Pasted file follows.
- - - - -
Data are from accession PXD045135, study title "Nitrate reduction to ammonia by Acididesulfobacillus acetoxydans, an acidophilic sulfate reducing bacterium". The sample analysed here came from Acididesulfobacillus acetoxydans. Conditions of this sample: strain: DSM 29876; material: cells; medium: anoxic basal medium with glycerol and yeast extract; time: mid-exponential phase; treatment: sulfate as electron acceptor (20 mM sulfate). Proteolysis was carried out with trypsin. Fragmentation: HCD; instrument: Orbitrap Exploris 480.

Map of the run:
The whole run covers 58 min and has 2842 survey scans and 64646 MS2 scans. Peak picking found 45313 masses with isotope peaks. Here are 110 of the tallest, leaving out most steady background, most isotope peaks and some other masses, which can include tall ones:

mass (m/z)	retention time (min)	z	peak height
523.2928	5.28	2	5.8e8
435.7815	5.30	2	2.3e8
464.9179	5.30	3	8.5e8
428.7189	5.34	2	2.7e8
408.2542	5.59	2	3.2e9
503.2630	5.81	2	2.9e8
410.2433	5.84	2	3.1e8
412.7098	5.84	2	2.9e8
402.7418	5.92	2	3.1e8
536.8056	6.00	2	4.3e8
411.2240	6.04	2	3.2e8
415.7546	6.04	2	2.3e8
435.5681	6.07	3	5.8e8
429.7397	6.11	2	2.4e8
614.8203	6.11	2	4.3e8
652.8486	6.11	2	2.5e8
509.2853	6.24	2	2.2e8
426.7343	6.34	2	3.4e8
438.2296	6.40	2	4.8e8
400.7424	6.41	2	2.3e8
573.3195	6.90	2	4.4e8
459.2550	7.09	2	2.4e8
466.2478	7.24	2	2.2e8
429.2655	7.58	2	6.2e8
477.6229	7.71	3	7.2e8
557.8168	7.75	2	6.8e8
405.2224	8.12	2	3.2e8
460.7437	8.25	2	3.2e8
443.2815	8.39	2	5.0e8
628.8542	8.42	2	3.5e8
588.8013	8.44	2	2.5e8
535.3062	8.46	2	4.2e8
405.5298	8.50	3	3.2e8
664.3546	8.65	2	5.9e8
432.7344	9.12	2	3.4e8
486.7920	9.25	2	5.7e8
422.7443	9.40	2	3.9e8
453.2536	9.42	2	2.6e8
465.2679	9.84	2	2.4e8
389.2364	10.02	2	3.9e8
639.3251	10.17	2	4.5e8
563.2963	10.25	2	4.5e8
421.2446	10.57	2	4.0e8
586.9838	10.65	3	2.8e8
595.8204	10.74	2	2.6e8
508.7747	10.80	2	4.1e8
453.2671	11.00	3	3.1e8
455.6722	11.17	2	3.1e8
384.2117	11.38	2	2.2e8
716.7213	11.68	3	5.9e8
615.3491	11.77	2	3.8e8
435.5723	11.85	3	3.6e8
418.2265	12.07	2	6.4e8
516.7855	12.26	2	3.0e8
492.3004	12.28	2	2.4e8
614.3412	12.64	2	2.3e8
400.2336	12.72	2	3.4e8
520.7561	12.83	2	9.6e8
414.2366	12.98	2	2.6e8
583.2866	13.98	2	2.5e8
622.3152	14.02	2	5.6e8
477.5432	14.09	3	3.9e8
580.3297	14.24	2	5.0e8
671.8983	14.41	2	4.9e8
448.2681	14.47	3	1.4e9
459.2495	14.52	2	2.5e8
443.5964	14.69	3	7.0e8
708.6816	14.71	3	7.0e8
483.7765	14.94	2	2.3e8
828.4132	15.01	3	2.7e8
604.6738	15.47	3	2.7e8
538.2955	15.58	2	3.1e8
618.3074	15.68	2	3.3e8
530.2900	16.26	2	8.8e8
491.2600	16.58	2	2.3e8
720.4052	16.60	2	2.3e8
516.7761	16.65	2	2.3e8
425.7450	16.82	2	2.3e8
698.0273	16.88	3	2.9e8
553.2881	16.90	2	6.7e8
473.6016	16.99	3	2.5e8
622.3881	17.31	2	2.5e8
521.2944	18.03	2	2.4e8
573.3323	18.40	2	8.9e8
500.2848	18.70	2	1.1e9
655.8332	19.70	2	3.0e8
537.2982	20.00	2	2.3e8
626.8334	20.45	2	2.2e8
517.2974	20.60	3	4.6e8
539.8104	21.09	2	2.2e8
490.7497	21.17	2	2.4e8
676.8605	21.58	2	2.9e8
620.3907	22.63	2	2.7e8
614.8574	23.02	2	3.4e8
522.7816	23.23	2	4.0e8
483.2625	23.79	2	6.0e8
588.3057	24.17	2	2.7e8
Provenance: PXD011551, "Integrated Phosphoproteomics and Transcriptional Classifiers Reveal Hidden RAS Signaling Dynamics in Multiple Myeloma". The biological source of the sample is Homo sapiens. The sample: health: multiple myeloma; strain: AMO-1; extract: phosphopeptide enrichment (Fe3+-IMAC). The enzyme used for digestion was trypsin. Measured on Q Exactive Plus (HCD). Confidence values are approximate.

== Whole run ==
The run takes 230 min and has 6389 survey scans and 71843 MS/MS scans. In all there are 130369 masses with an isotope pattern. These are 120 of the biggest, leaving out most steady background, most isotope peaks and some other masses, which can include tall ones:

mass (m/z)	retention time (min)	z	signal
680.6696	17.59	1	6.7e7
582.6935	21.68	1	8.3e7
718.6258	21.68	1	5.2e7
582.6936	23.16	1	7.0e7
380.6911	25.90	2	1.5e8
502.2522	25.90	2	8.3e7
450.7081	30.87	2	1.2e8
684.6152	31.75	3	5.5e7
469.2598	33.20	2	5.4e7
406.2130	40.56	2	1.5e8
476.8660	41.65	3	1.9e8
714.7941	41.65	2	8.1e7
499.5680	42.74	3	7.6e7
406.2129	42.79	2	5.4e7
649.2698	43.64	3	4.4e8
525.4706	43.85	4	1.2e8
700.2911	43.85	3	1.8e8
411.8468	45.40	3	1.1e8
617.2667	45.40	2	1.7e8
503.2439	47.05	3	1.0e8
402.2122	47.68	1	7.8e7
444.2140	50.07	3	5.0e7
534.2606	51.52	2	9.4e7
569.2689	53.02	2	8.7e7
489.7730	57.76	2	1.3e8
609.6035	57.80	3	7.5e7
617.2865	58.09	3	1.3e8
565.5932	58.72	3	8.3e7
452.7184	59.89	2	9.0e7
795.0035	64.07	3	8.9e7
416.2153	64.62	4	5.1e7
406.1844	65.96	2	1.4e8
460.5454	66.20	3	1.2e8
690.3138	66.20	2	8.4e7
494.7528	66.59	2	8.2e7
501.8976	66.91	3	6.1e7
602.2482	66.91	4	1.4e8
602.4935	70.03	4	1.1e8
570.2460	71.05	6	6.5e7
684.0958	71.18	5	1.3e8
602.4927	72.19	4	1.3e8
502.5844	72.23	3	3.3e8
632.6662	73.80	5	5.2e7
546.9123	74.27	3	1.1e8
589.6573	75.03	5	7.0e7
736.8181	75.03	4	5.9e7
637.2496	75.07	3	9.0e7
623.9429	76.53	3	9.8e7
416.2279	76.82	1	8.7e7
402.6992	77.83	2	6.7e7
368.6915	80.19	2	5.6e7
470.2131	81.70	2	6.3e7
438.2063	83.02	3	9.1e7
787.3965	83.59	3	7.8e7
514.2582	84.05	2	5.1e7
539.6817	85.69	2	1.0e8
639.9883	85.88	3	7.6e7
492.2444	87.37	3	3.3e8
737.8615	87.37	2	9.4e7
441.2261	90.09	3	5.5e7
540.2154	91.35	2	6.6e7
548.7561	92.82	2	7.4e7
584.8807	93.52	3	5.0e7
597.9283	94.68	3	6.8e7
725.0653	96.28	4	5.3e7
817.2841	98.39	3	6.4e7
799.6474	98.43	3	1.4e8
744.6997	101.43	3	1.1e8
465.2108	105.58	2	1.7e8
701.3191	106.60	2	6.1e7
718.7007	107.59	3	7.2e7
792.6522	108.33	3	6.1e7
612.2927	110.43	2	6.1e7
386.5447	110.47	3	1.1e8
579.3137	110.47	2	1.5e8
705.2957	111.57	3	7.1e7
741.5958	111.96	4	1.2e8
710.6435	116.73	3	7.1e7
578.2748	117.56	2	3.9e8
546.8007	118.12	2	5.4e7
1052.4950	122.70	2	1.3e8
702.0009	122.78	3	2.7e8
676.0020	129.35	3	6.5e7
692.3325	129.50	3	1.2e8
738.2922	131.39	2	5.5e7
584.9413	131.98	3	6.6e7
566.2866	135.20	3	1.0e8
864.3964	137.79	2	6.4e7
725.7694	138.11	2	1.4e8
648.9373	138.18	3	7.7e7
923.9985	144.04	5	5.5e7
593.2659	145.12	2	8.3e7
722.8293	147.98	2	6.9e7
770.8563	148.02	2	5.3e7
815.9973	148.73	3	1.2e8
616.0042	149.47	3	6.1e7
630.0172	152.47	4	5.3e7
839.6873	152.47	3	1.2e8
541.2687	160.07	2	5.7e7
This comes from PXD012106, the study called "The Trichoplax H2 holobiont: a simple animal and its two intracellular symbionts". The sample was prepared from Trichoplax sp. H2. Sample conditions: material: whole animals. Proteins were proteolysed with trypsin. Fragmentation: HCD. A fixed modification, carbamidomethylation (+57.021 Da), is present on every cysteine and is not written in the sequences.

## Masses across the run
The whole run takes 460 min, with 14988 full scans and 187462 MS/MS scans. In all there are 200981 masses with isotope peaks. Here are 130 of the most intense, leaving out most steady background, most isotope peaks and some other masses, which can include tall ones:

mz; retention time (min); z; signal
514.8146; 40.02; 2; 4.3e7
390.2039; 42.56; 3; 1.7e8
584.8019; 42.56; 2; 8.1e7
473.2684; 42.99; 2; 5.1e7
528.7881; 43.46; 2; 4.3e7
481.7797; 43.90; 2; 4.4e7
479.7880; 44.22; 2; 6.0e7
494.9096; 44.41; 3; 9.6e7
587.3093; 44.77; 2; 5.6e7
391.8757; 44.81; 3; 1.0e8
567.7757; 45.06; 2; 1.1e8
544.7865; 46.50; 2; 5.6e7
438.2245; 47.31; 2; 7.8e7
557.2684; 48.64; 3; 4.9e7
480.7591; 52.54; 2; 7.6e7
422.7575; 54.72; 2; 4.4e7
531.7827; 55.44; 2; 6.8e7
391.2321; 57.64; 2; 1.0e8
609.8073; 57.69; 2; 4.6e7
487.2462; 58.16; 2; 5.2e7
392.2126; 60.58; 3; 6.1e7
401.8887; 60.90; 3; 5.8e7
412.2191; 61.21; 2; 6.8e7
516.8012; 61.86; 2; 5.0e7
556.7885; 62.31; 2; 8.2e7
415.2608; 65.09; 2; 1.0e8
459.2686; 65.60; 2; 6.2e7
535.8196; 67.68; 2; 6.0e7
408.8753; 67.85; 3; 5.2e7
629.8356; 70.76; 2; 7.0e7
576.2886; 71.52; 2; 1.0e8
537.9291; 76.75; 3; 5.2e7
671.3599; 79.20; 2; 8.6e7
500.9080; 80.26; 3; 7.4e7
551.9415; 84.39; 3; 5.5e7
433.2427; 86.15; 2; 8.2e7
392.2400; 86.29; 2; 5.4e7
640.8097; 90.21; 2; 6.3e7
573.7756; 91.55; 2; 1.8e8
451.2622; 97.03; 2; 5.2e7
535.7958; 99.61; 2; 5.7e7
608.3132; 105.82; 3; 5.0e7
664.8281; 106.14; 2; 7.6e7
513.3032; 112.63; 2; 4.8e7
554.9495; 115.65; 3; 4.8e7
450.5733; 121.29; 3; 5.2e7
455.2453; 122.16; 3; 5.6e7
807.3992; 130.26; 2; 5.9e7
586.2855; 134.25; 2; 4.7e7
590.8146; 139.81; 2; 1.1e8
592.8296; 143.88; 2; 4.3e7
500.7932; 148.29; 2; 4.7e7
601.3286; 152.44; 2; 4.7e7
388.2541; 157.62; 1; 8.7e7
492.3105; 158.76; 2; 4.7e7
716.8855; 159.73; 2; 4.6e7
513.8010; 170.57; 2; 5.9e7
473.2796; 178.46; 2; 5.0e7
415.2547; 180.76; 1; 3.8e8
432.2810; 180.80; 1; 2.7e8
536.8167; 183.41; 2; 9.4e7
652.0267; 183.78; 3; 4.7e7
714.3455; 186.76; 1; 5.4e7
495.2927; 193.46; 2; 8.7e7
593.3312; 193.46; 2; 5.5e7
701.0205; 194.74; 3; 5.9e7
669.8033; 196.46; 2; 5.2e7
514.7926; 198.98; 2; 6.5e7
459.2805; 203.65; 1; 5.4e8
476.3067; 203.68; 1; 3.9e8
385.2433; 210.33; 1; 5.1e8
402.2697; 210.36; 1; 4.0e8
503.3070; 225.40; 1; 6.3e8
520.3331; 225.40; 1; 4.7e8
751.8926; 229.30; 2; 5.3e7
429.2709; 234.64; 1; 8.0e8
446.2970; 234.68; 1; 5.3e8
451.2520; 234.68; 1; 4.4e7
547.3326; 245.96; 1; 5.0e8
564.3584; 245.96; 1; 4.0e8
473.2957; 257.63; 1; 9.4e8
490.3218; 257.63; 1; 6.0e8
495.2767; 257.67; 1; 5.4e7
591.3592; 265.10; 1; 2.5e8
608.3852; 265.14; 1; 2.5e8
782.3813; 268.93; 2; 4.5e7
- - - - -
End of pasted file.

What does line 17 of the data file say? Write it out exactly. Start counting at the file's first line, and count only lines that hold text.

435.5681	6.07	3	5.8e8